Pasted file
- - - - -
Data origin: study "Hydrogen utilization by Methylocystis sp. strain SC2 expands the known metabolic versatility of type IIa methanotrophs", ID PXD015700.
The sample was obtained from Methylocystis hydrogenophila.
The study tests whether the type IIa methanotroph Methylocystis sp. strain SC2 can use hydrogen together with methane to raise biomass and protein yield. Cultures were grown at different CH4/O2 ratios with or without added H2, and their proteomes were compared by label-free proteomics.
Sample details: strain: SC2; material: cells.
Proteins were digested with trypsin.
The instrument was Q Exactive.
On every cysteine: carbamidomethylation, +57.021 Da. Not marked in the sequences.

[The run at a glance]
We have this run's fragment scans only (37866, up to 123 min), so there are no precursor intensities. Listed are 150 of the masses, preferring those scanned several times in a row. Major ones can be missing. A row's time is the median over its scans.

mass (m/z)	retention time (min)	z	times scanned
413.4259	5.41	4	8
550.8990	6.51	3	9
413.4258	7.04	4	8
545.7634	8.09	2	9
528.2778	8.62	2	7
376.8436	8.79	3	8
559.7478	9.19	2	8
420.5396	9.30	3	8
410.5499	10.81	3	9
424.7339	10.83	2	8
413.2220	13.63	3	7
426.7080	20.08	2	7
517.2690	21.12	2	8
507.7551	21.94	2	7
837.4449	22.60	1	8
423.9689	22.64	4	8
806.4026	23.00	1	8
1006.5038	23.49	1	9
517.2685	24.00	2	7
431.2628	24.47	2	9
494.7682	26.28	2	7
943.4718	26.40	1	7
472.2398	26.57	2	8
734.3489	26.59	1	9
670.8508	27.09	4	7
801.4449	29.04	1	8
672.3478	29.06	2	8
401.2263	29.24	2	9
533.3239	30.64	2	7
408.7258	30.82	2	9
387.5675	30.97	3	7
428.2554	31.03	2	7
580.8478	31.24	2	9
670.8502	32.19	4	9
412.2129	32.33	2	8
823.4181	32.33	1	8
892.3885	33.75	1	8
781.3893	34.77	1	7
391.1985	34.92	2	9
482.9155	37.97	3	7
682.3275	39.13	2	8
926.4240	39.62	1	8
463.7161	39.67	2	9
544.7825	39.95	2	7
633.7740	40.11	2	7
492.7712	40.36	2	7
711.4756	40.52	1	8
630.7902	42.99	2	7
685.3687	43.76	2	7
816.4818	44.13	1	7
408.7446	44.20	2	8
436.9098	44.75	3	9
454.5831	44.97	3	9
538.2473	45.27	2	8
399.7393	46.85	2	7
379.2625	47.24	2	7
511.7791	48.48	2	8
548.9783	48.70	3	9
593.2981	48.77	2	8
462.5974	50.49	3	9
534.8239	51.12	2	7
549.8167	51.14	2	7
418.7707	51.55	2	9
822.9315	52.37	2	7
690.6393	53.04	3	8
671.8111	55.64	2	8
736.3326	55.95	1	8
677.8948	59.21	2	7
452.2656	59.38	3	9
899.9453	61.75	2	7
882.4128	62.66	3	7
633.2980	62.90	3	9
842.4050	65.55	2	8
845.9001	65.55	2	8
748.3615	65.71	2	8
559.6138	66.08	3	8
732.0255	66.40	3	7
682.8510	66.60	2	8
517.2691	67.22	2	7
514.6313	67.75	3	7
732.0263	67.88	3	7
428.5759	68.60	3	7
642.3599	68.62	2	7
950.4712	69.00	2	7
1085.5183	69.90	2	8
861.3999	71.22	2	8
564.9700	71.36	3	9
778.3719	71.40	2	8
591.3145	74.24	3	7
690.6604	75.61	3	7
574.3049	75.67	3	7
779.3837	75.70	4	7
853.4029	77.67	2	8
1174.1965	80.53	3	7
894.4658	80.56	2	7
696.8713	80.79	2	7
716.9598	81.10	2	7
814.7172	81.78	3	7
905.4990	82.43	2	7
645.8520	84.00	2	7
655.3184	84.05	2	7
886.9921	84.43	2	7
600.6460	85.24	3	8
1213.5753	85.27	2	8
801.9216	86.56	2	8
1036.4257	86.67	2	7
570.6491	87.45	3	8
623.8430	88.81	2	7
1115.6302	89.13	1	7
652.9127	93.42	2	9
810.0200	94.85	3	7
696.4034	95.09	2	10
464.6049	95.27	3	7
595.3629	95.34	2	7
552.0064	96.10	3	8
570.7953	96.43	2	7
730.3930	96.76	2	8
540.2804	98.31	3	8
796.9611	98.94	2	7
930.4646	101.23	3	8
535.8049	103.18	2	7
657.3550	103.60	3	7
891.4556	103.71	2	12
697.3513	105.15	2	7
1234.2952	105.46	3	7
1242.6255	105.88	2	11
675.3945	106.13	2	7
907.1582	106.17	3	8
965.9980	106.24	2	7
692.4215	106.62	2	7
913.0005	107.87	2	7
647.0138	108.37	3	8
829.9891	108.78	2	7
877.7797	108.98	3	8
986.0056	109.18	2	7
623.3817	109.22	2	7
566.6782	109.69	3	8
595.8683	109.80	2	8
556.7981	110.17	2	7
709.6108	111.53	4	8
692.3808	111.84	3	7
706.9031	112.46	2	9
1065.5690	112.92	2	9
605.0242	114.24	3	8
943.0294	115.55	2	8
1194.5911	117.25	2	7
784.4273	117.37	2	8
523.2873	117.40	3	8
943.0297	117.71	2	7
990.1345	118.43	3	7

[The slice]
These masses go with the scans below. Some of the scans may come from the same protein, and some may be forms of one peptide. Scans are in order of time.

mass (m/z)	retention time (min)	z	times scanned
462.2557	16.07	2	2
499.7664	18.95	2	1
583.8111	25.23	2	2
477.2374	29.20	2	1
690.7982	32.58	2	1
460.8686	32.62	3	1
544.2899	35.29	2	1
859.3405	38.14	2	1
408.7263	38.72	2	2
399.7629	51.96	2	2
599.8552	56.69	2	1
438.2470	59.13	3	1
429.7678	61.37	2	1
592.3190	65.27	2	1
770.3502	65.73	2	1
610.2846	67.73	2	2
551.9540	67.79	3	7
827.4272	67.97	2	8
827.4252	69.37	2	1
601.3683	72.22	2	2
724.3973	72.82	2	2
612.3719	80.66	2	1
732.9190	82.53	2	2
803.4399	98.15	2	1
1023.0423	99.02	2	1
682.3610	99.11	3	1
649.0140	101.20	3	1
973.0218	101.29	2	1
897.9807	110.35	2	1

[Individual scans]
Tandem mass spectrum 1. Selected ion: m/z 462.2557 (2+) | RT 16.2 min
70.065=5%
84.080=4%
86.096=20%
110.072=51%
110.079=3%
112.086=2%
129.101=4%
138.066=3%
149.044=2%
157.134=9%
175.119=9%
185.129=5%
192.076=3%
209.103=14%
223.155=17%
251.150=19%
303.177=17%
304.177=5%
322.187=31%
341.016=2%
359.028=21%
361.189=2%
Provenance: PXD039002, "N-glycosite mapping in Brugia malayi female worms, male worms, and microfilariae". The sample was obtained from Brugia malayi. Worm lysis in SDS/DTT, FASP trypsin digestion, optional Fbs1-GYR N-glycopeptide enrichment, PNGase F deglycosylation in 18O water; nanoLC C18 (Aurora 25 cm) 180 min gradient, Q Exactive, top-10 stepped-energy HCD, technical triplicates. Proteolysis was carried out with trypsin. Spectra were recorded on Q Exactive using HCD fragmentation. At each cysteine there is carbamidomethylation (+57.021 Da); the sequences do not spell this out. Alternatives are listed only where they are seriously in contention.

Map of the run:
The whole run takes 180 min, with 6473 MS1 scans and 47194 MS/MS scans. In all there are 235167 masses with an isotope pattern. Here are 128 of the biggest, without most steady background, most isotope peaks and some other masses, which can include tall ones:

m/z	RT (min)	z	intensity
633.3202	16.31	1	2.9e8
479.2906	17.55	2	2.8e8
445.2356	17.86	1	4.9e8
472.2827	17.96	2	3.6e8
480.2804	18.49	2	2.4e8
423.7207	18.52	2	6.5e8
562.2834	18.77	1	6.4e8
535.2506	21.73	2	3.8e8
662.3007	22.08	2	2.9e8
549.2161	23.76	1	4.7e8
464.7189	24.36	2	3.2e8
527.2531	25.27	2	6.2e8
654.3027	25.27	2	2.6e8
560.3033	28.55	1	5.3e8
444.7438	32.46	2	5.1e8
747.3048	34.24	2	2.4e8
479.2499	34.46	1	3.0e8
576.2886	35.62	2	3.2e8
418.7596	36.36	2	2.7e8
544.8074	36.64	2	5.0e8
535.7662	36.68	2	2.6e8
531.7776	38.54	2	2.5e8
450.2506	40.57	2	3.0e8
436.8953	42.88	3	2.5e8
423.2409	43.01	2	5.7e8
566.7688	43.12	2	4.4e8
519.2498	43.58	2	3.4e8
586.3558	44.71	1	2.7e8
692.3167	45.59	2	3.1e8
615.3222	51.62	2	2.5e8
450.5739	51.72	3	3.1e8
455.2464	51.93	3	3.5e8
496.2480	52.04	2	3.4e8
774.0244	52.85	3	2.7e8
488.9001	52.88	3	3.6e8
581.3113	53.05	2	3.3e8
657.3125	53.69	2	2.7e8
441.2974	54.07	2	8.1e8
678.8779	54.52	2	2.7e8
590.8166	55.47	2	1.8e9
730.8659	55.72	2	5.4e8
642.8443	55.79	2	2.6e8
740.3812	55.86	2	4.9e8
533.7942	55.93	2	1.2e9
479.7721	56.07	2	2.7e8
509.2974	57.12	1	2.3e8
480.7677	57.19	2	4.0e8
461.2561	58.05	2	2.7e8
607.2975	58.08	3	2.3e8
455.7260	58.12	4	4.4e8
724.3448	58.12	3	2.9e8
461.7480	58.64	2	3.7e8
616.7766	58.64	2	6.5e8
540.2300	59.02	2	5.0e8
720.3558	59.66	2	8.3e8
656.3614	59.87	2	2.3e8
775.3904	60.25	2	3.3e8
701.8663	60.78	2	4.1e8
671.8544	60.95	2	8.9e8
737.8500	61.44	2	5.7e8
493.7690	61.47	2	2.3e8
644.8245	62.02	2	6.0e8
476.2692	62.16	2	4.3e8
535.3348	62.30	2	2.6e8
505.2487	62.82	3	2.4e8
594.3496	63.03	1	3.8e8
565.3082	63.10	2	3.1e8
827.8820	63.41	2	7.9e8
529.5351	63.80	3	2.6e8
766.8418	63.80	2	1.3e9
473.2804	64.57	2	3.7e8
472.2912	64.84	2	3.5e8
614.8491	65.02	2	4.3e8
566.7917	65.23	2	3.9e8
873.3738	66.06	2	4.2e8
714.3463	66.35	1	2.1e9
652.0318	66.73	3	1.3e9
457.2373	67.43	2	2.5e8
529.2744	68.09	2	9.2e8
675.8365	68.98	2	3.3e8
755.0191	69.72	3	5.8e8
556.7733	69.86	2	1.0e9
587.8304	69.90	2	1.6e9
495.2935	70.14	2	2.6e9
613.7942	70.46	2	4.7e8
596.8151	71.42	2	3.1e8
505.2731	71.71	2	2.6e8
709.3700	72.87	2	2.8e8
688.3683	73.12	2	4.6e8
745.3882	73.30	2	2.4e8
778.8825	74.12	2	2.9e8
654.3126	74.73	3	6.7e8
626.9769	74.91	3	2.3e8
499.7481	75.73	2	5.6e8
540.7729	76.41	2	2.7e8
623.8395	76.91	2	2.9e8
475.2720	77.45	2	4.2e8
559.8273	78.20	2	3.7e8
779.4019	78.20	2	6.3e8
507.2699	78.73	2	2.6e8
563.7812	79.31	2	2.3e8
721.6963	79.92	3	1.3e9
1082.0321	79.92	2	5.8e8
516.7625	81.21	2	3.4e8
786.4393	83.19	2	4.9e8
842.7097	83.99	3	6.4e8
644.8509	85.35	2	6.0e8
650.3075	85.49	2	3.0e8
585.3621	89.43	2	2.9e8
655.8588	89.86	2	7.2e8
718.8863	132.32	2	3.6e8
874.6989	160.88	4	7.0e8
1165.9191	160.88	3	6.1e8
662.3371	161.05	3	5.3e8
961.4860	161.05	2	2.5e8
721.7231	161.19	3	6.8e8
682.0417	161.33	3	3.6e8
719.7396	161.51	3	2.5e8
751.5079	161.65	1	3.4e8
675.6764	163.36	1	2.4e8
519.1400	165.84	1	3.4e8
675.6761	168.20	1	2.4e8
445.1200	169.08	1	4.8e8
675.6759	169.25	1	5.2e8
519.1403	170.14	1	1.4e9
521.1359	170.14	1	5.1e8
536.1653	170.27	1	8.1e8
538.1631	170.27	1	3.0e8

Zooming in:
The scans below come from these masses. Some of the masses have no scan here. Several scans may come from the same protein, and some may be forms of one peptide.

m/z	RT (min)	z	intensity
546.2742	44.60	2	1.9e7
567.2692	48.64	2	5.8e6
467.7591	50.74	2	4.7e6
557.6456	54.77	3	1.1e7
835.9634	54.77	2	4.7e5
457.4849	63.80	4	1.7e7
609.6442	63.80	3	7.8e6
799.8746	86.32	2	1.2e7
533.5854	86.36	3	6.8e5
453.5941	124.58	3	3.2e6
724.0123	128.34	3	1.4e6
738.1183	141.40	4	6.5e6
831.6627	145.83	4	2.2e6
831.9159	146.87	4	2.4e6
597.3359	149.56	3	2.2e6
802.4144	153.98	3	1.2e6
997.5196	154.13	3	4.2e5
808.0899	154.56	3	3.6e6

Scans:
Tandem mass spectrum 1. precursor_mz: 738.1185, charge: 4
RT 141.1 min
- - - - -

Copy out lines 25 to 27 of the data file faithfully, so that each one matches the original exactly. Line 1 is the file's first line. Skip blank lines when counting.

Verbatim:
837.4449	22.60	1	8
423.9689	22.64	4	8
806.4026	23.00	1	8